Paul Ryan vp


It's rare, in this day and age, for a political decision to make almost everyone happy. Mitt Romney seems to have done that with the selection of Paul Ryan, Wisconsin's Janesville-area Congressional rep and former Wienermobile pilot, as his running mate.

Let's start with conservatives. One of the concerns with Romney has been his past as a (very) moderate Republican governor—pro-choice, pro-gay-marriage, pro-giving-cars-to-welfare-recipients. Romney, like the Republican party, has moved to the right in recent years, but he was so moderate so recently that he's not particularly trusted by the GOP base. Paul Ryan is an excellent counter-balance to Romney for conservatives. The Wall Street Journal's editorial board is excited:

The best rebuttal to President Obama's attack machine is Mr. Ryan himself. No one knows the facts of his budget better than he does, no one in the Republican Party can explain better the policy choices on Medicare, and few can better put those details into a larger moral context.

Above all, Mr. Ryan has the kind of sunny demeanor that is a living repudiation of the "radical" and "extremist" charge. He will not come across as arrogant or threatening.

They're not alone:

"Romney-Ryan are firmly offering to complete the Reagan Revolution," said James Pethokoukis at the American Enterprise Institute. "The best analogy is, I think, the late 1970s when Reagan became the candidate… I think Ryan has that Reagan-like quality," said Charles Krauthammer.

Romney all but signed on to Ryan's budget proposal (Ryan is the chair of the House budget committee), though he may paradoxically try to distance himself from it slightly, so Ryan doesn't add much new in the way of policy to the campaign; he simply re-emphasizes Romney's approach to the budget, which includes everything from tax policy to entitlements.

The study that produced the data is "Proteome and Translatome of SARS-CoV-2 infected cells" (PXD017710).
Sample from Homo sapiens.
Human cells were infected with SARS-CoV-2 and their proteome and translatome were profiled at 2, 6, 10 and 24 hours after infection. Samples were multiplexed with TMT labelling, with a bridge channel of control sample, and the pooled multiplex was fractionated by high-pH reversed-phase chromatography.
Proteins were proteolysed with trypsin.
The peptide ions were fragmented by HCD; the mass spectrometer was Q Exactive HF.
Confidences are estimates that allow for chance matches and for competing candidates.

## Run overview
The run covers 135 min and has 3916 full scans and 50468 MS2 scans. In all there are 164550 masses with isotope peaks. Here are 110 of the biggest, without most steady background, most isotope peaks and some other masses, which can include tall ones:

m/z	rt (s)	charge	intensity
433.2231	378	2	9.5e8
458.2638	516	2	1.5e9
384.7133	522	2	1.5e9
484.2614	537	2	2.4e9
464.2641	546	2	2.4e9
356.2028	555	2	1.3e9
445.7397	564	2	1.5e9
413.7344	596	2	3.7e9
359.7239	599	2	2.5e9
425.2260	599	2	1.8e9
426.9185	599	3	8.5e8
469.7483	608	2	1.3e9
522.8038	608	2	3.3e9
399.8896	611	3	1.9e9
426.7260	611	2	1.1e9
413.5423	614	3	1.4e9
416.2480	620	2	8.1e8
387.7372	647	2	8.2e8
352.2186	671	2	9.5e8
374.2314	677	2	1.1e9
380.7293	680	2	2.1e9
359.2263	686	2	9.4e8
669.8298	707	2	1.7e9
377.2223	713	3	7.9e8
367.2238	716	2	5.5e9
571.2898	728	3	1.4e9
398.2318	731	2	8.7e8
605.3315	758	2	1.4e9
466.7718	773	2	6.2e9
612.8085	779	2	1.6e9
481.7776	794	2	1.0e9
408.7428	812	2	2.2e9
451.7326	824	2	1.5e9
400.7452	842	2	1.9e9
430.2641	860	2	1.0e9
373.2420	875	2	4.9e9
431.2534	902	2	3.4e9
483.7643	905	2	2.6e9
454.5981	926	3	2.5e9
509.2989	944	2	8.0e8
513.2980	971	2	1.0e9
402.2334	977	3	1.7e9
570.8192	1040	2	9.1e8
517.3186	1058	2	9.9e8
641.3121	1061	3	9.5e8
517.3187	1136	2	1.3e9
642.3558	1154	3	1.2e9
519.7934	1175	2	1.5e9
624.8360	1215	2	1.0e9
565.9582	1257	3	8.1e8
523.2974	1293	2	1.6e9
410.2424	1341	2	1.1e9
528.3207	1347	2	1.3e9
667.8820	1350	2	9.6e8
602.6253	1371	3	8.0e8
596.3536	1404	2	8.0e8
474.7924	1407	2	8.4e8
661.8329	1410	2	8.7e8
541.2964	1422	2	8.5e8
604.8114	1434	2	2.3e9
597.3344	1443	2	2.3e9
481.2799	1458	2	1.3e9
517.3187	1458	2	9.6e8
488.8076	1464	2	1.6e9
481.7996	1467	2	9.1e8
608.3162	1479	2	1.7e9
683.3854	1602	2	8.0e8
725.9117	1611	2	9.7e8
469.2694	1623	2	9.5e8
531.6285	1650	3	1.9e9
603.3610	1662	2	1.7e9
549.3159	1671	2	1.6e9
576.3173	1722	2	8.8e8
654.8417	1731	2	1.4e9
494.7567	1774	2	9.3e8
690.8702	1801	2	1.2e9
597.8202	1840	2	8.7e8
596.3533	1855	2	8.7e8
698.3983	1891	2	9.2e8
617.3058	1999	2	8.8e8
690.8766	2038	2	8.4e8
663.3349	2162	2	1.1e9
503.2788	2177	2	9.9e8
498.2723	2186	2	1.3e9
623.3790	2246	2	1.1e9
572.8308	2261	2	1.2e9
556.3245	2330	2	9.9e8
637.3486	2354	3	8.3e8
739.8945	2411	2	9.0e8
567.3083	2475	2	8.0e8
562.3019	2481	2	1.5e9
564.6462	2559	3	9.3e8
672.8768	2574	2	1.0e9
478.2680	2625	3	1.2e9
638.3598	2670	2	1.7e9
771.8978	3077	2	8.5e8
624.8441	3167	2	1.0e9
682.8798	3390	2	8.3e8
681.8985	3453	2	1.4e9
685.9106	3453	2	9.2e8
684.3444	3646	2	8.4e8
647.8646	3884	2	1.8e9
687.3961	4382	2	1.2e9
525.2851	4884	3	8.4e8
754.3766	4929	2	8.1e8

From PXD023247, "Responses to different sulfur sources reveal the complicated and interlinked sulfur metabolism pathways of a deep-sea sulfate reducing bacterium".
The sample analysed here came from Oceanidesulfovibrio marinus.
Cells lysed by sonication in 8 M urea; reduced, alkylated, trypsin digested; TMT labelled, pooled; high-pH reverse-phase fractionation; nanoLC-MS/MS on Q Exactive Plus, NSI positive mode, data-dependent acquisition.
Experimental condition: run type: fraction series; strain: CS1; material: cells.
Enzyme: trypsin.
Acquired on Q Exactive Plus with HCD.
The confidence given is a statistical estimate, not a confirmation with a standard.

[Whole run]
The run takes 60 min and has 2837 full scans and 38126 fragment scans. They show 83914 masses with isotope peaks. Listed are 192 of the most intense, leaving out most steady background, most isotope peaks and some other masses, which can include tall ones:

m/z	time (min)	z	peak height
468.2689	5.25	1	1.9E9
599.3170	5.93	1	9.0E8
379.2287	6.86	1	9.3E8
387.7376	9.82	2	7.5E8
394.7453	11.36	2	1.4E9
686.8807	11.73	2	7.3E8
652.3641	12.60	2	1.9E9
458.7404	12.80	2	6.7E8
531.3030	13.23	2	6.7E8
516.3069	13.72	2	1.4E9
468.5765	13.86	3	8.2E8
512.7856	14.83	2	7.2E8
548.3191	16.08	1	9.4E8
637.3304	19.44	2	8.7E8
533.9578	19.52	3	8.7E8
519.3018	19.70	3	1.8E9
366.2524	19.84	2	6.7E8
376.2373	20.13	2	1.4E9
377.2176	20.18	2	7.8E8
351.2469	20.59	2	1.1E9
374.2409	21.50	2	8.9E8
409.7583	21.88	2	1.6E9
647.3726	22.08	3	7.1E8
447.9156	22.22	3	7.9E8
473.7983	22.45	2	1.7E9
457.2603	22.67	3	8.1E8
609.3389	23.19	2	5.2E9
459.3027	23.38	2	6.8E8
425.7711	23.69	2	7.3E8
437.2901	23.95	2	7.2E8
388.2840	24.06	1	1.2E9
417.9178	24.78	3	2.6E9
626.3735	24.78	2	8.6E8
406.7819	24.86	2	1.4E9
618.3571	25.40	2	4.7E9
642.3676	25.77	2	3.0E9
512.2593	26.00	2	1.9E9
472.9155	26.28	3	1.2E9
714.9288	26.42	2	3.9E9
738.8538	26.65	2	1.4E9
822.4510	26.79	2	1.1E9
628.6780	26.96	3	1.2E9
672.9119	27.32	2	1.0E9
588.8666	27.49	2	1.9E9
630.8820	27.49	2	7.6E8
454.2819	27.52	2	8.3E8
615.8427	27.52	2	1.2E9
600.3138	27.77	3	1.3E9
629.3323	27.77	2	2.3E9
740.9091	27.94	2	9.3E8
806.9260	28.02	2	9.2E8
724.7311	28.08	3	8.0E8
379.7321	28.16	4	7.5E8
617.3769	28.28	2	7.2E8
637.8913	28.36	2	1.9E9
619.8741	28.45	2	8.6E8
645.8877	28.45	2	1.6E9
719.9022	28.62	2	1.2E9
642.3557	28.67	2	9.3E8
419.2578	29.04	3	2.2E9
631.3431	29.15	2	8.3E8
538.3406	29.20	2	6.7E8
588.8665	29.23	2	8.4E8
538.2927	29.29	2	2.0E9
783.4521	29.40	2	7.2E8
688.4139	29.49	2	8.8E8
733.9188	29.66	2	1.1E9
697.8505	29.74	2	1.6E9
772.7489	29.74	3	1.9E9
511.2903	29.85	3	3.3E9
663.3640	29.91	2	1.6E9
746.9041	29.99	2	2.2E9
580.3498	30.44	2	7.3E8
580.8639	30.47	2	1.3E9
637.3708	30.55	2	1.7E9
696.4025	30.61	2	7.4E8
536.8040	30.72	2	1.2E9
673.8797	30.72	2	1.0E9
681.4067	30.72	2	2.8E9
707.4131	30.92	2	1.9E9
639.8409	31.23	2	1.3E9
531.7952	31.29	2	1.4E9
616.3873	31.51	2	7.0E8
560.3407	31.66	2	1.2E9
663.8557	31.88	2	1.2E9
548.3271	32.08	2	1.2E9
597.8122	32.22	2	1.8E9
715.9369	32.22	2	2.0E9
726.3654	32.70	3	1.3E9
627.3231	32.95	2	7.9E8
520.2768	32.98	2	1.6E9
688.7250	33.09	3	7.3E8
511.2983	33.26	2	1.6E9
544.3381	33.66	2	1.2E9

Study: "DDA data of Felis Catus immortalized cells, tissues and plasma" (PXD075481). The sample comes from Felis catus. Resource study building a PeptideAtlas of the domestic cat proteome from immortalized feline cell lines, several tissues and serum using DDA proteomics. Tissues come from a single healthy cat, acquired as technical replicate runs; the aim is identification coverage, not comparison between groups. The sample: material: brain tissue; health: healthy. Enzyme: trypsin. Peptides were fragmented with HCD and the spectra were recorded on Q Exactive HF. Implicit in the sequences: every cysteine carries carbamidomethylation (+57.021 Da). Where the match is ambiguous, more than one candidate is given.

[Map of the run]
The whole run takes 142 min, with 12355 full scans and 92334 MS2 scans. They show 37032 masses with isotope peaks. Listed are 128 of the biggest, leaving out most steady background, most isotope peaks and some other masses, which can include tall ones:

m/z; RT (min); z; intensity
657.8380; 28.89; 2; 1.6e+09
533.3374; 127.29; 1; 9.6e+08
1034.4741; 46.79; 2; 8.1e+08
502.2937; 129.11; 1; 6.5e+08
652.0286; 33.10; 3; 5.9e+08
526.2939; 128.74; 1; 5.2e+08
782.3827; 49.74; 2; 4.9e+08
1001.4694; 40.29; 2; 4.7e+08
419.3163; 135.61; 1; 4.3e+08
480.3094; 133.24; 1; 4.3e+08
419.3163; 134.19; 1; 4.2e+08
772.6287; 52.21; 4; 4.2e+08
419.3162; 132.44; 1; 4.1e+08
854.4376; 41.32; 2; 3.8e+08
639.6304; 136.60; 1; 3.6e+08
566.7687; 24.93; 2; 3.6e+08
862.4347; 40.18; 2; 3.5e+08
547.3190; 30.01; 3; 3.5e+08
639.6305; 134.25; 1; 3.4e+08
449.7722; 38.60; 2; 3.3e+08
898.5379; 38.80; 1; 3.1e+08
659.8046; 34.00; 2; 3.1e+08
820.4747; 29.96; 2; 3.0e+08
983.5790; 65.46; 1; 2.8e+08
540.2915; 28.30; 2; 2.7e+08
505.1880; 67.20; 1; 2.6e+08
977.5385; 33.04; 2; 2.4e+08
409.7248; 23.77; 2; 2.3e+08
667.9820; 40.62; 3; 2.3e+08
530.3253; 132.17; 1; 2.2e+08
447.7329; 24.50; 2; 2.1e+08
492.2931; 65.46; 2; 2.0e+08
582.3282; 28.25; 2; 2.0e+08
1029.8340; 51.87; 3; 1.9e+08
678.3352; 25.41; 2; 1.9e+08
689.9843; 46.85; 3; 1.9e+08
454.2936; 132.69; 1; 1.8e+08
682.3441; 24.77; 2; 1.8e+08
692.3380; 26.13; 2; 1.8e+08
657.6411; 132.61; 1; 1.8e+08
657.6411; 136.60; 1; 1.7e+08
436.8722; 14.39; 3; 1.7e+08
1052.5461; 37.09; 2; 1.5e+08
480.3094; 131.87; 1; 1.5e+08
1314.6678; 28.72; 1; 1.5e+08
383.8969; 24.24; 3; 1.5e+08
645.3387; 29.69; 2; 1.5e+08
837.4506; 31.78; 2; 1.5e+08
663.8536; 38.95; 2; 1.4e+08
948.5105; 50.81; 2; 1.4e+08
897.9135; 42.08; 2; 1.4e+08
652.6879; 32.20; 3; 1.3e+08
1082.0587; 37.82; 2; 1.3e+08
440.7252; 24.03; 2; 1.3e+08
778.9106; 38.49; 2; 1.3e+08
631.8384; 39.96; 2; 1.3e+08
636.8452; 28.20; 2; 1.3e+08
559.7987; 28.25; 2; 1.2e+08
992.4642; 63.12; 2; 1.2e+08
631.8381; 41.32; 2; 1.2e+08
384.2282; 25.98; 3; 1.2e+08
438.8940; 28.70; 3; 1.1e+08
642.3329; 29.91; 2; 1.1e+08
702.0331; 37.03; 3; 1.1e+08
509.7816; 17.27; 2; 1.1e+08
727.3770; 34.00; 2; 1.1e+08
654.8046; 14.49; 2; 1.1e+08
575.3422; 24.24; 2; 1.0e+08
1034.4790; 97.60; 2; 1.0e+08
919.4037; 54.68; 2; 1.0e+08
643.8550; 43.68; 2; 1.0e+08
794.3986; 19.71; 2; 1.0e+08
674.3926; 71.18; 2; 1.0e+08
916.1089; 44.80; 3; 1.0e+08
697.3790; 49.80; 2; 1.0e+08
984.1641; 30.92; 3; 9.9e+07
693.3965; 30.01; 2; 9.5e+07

Which is not to say that Ryan isn't a risky pick. From the polling I've seen, the safe choice would have been Marco Rubio: a young Latino who's proven able to win statewide elections in a major swing state. Ryan doesn't poll as well, or well at all so far: right now he's at Dan Quayle levels, though as Romney's pollster fairly points out, it does reflect how Ryan, despite his reputation in wonky political-journalism circles, just isn't all that well known, as you'd expect from someone who represents Kenosha and Racine. That CNN poll has Ryan's "never heard of" polling at 31 percent among Republicans and Republican-leaning independents, well above Chris Christie or Rubio.

One interesting thing about the Ryan choice as strategy—which is either good or bad news for Republicans, it's hard to tell—is that Ryan polls well with seniors and women:

A recent Rasmussen poll showed that 31 percent of likely senior voters gave Ryan a "very favorable" rating, compared with 21 percent of all legal-age voters giving him that rating. Just 16 percent of seniors gave him a "very unfavorable" rating.

Mitt Romney also does best with… seniors and women. In the CNN poll, Romney's only lead outside the margin of error within age groups is 65+, 58 percent to 39 percent (Obama's only such lead is among the 18-34 group, 73 percent to 25 percent.) With women, it's a bit more complicated—Obama is (very slightly) more popular with women, but women have a more favorable impression of Romney than men (49 percent to 46 percent, compared to 44/50).

If I had to guess what explains this seeming contradiction, it's that conservative men will vote for Romney over Obama, but don't necessarily like him very much; men are less favorable to both Obama and Romney. It could be good for Republicans if Ryan helps lock in Romney's natural advantages; less so if he's duplicating his inherent advantages. In that sense, it's not quite as risky a pick as it looks.